The Hassan II Mosque in Casablanca, Morocco. Photo: Shutterstock

The Hassan II Mosque in Casablanca, Morocco. Photo: Shutterstock


The Inertia

There are a number of sustainable development programs and policies in Morocco that display innovation and promote social solidarity. These participatory democratic initiatives are designed to catalyze people’s development and meeting multiple human needs at the same time. For example, the Municipal Charter of the nation requires the application of participatory methods for inclusive planning of community projects. Doing so enables new enterprises to address economic, environmental, and social factors and goals in a given region. Another example is Morocco’s Decentralization Roadmap, which harnesses the resources of the national and regional levels in order to achieve locally-identified development priorities.

 

Since early in his reign, the King Mohammed VI has championed integrating cultural and sustainable development into single movements. The kingdom’s position in regards to the Alliance of Civilizations, for example, embodies the natural chemistry of actions that are both multicultural and developmental, as well as – in the case of the Alliance – meant to improve cooperation among nations. As King Mohammed VI explained in 2008, “That vision consists in making sure culture serves as a driving force for development as well as a bridge for dialogue.”

One clear example that is occurring within Morocco (where cultural preservation and advancing the well-being of people work congruently) is is the launch of a national project in 2012 to rehabilitate the Jewish cemeteries. There are approximately 600 Hebrew “saints” that are buried in all parts of the kingdom. Many have laid in rest a millennium or more, and 167 of the sites have been part of the national preservation effort. Importantly, the Jewish community (starting in Marrakech) also began in 2012 to lend land to the High Atlas Foundation, a U.S.-Moroccan nonprofit organization, near seven of the sacred burials in order to plant organic fruit tree nurseries for the benefit of farming families and schools.

Given that most poverty in the world exists in rural places and that Moroccan farmers are transitioning from growing barley and corn, the demand for more profitable fruit trees is therefore very significant. The reinvigorated relationships between the Muslim farming families and Jewish community members leads to deepened appreciation among the beneficiaries of these historic religious places (even as the burial sites have been respected ever since their beginning). This multicultural initiative lends towards more goodwill due to the sustainable development results, and in turn increased social unity and actions of preservation. What maximizes the measure of solidarity (and sustainability), however, is that the farming communities themselves identified fruit trees and their varieties as a development priority. Therefore, the project responds to the expressed needs of the people and helps to deliver the outcomes they seek, illustrating how cultural benefits can be maximized when participatory human development is fully incorporated into their processes.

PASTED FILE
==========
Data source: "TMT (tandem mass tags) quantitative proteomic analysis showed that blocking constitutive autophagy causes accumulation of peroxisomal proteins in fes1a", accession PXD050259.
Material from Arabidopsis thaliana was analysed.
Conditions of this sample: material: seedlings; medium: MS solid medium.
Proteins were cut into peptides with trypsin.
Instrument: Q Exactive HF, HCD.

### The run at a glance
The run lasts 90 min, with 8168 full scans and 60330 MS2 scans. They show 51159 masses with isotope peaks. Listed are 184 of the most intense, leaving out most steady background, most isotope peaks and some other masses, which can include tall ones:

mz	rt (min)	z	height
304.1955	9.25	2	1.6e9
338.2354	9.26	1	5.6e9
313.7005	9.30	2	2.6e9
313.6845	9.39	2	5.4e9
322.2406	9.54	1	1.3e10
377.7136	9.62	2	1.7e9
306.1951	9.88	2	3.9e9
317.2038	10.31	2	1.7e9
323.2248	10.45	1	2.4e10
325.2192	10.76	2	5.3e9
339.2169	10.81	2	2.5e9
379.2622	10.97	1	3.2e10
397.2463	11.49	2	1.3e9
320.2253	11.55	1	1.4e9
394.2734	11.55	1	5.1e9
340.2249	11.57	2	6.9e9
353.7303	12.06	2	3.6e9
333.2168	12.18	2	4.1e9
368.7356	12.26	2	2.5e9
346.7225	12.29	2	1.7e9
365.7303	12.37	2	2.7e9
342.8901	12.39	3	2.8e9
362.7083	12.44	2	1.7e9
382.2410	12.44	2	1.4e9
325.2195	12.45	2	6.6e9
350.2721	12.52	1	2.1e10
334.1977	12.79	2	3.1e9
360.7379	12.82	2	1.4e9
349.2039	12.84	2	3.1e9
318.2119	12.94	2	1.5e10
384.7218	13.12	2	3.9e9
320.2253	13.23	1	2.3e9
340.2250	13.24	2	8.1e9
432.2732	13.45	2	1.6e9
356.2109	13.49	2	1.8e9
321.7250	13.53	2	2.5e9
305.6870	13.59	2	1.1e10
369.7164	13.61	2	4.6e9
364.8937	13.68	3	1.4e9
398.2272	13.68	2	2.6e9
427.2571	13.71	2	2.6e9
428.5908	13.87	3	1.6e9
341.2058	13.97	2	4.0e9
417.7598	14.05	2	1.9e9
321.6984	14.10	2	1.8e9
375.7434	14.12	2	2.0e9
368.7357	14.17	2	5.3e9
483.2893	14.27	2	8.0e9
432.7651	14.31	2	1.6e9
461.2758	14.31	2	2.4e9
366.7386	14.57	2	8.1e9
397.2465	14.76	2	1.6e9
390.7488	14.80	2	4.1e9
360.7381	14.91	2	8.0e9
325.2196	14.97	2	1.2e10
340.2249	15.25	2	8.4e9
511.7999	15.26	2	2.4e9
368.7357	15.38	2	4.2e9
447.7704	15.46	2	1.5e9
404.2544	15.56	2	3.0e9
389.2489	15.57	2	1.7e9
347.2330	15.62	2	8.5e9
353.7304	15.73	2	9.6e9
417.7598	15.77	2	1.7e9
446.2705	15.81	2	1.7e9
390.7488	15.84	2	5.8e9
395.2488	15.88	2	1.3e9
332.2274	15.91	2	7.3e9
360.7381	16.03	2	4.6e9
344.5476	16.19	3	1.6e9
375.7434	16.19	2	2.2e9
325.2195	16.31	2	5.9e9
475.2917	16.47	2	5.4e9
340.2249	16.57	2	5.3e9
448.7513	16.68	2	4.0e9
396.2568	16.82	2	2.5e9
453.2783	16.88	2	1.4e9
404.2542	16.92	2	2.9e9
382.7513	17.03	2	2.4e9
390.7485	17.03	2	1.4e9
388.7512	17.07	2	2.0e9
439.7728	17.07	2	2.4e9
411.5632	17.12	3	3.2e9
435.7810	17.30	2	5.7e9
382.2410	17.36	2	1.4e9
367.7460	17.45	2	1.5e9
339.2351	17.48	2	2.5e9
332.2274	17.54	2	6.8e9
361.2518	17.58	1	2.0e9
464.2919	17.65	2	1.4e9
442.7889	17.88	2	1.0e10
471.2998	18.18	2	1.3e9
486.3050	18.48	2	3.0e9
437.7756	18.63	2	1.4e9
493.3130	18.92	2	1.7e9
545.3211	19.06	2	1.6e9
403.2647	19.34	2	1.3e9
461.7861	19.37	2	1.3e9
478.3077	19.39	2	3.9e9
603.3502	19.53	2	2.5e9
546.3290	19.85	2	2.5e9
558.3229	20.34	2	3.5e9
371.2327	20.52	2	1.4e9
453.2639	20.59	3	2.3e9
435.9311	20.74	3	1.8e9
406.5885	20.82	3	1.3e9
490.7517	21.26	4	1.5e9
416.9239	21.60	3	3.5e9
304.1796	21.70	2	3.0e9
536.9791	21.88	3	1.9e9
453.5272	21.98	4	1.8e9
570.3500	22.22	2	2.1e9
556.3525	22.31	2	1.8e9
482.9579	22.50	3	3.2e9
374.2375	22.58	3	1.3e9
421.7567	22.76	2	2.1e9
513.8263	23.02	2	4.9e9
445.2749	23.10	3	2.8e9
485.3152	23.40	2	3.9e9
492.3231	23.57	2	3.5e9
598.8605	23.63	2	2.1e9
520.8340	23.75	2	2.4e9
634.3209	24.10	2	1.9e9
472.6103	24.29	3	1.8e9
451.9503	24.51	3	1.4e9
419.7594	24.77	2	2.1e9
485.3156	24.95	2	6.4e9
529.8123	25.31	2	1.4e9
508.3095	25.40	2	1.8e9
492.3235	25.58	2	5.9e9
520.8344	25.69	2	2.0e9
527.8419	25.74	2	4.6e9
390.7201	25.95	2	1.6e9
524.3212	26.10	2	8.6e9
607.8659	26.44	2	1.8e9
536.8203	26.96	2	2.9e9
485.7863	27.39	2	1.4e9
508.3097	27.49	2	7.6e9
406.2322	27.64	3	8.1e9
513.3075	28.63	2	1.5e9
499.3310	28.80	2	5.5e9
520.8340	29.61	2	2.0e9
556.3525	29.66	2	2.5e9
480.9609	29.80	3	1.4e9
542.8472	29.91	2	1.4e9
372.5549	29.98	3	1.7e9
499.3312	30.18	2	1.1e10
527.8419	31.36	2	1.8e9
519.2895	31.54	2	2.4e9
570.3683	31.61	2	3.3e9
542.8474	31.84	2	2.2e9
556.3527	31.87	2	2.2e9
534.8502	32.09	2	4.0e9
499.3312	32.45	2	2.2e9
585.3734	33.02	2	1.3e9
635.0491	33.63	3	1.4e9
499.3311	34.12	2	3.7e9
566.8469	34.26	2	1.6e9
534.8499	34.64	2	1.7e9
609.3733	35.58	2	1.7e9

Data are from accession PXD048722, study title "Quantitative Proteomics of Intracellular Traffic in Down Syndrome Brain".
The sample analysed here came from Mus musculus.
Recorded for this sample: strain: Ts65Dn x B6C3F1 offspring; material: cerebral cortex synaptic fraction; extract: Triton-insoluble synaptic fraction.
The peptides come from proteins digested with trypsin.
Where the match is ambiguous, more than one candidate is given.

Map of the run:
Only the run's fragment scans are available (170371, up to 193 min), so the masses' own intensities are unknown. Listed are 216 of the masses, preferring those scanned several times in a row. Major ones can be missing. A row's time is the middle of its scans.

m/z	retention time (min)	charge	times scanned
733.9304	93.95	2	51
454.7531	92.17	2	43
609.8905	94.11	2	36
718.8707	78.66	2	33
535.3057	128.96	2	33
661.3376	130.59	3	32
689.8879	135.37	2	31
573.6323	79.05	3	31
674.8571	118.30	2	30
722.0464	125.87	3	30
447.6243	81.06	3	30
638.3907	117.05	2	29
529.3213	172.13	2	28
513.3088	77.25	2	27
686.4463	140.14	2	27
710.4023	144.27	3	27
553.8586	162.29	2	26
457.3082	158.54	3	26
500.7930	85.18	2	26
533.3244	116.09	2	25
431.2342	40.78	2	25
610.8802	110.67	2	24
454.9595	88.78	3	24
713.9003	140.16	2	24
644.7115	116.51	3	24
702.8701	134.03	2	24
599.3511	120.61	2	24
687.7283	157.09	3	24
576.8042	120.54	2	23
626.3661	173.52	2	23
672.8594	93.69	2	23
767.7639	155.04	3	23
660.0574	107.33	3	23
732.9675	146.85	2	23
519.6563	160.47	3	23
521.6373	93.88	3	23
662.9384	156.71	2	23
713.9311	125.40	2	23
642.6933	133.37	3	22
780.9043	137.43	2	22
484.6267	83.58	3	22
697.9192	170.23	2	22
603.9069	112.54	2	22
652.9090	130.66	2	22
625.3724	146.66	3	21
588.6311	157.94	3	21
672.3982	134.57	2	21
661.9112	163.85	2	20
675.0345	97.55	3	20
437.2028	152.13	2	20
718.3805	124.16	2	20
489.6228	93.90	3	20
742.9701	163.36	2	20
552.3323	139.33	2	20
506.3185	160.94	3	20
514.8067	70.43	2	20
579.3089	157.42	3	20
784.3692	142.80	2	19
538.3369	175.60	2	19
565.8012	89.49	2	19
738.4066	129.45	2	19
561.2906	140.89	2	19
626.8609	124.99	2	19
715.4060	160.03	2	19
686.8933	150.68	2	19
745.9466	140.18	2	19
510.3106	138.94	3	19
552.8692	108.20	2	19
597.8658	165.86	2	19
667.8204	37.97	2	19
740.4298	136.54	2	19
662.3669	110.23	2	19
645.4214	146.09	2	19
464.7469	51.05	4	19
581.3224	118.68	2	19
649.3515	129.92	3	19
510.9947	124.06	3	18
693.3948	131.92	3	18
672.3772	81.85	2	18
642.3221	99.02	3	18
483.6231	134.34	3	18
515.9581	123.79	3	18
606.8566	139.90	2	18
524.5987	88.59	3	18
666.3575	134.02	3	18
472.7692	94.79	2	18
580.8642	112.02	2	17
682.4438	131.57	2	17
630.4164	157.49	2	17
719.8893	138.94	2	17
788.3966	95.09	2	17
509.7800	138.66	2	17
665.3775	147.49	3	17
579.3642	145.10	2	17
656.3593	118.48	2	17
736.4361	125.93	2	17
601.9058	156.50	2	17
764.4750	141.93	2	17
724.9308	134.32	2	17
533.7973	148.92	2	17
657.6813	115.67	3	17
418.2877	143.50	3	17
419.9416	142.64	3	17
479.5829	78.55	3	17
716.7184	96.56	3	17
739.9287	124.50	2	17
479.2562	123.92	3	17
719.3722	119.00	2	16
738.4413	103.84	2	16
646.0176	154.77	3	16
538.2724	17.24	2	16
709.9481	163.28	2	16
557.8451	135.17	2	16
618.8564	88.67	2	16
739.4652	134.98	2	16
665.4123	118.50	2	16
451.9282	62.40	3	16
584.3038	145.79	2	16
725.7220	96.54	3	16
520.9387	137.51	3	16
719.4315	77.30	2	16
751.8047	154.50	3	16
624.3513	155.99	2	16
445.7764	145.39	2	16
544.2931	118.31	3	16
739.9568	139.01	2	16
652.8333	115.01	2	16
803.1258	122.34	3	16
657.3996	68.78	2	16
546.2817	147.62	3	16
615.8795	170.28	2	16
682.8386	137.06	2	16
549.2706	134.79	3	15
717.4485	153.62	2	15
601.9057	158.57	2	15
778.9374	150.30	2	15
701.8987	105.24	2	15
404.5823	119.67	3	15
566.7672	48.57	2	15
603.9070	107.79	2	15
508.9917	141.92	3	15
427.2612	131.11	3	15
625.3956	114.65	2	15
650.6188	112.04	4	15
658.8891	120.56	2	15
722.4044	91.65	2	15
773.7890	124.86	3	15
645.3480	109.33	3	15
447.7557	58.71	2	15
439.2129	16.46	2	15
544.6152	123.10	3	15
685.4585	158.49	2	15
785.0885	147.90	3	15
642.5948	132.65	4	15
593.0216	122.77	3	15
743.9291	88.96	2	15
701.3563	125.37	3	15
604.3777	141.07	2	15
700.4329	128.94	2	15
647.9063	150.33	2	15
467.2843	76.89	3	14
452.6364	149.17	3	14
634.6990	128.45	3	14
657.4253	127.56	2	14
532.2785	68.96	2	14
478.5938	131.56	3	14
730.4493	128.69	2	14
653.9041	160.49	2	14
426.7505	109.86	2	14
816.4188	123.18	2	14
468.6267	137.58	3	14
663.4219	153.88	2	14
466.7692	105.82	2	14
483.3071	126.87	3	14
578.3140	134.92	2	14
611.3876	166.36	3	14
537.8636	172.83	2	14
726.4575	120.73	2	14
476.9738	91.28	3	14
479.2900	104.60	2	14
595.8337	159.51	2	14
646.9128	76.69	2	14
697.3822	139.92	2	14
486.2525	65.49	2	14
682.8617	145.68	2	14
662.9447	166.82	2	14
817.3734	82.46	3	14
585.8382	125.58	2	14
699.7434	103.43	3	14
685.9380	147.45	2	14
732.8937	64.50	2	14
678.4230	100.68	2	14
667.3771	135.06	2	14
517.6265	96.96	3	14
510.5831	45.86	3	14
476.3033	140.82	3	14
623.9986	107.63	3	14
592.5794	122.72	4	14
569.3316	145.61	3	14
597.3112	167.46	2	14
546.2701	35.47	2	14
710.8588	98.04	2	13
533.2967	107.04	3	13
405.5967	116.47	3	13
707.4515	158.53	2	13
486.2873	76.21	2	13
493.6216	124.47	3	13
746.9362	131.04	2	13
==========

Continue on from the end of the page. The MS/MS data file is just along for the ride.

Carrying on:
Now, let’s consider the rehabilitation of the mellah, the Jewish quarter which historians suggest first appeared in Marrakech during the second half of the 16th century. The Jewish experience in Morocco, and certainly in Marrakech, with all of its cycles and periods, can be characterized as quite remarkable in its longevity and quality. There are impressive scholars who have dedicated themselves to understanding specifically and thematically what has transpired in Marrakech in regards to Jewish life, thought, cultural evolution, practice, trials, and major stretches of peaceful pluralism. I personally have not given this level of consideration to the social developments that constitute the Jewish-Marrakech narrative. However, one can fairly state that Jewish life in Marrakech has been incredibly rich, complex, nonlinear, hopeful, painful, continuous, and ongoing to this very moment. Therefore, the initiative to preserve this living and evolving social artifact is exceptionally worthy, and an action fully consistent with the Moroccan national identity and Constitution.

I have often come up against this question of, why Morocco? Jewry had lived for millennia in Near Eastern nations, but no longer do; yet in Morocco they remain to this day, and are invited to return if they had left. When vandalism, violence, and rejection seems to characterize the Jewish experience to varying degrees at different times in many nations of the world, one might ask why this has not been the case in Morocco. This question may be as difficult to answer as the question of why the Jewish people continue to exist as a cohesive group in the world at all. Why Morocco is an ongoing home when other nations have ceased to be, could invite an esoteric explanation, or one simply accepting that observers have yet to fully explain Moroccan-Jewish exceptionalism.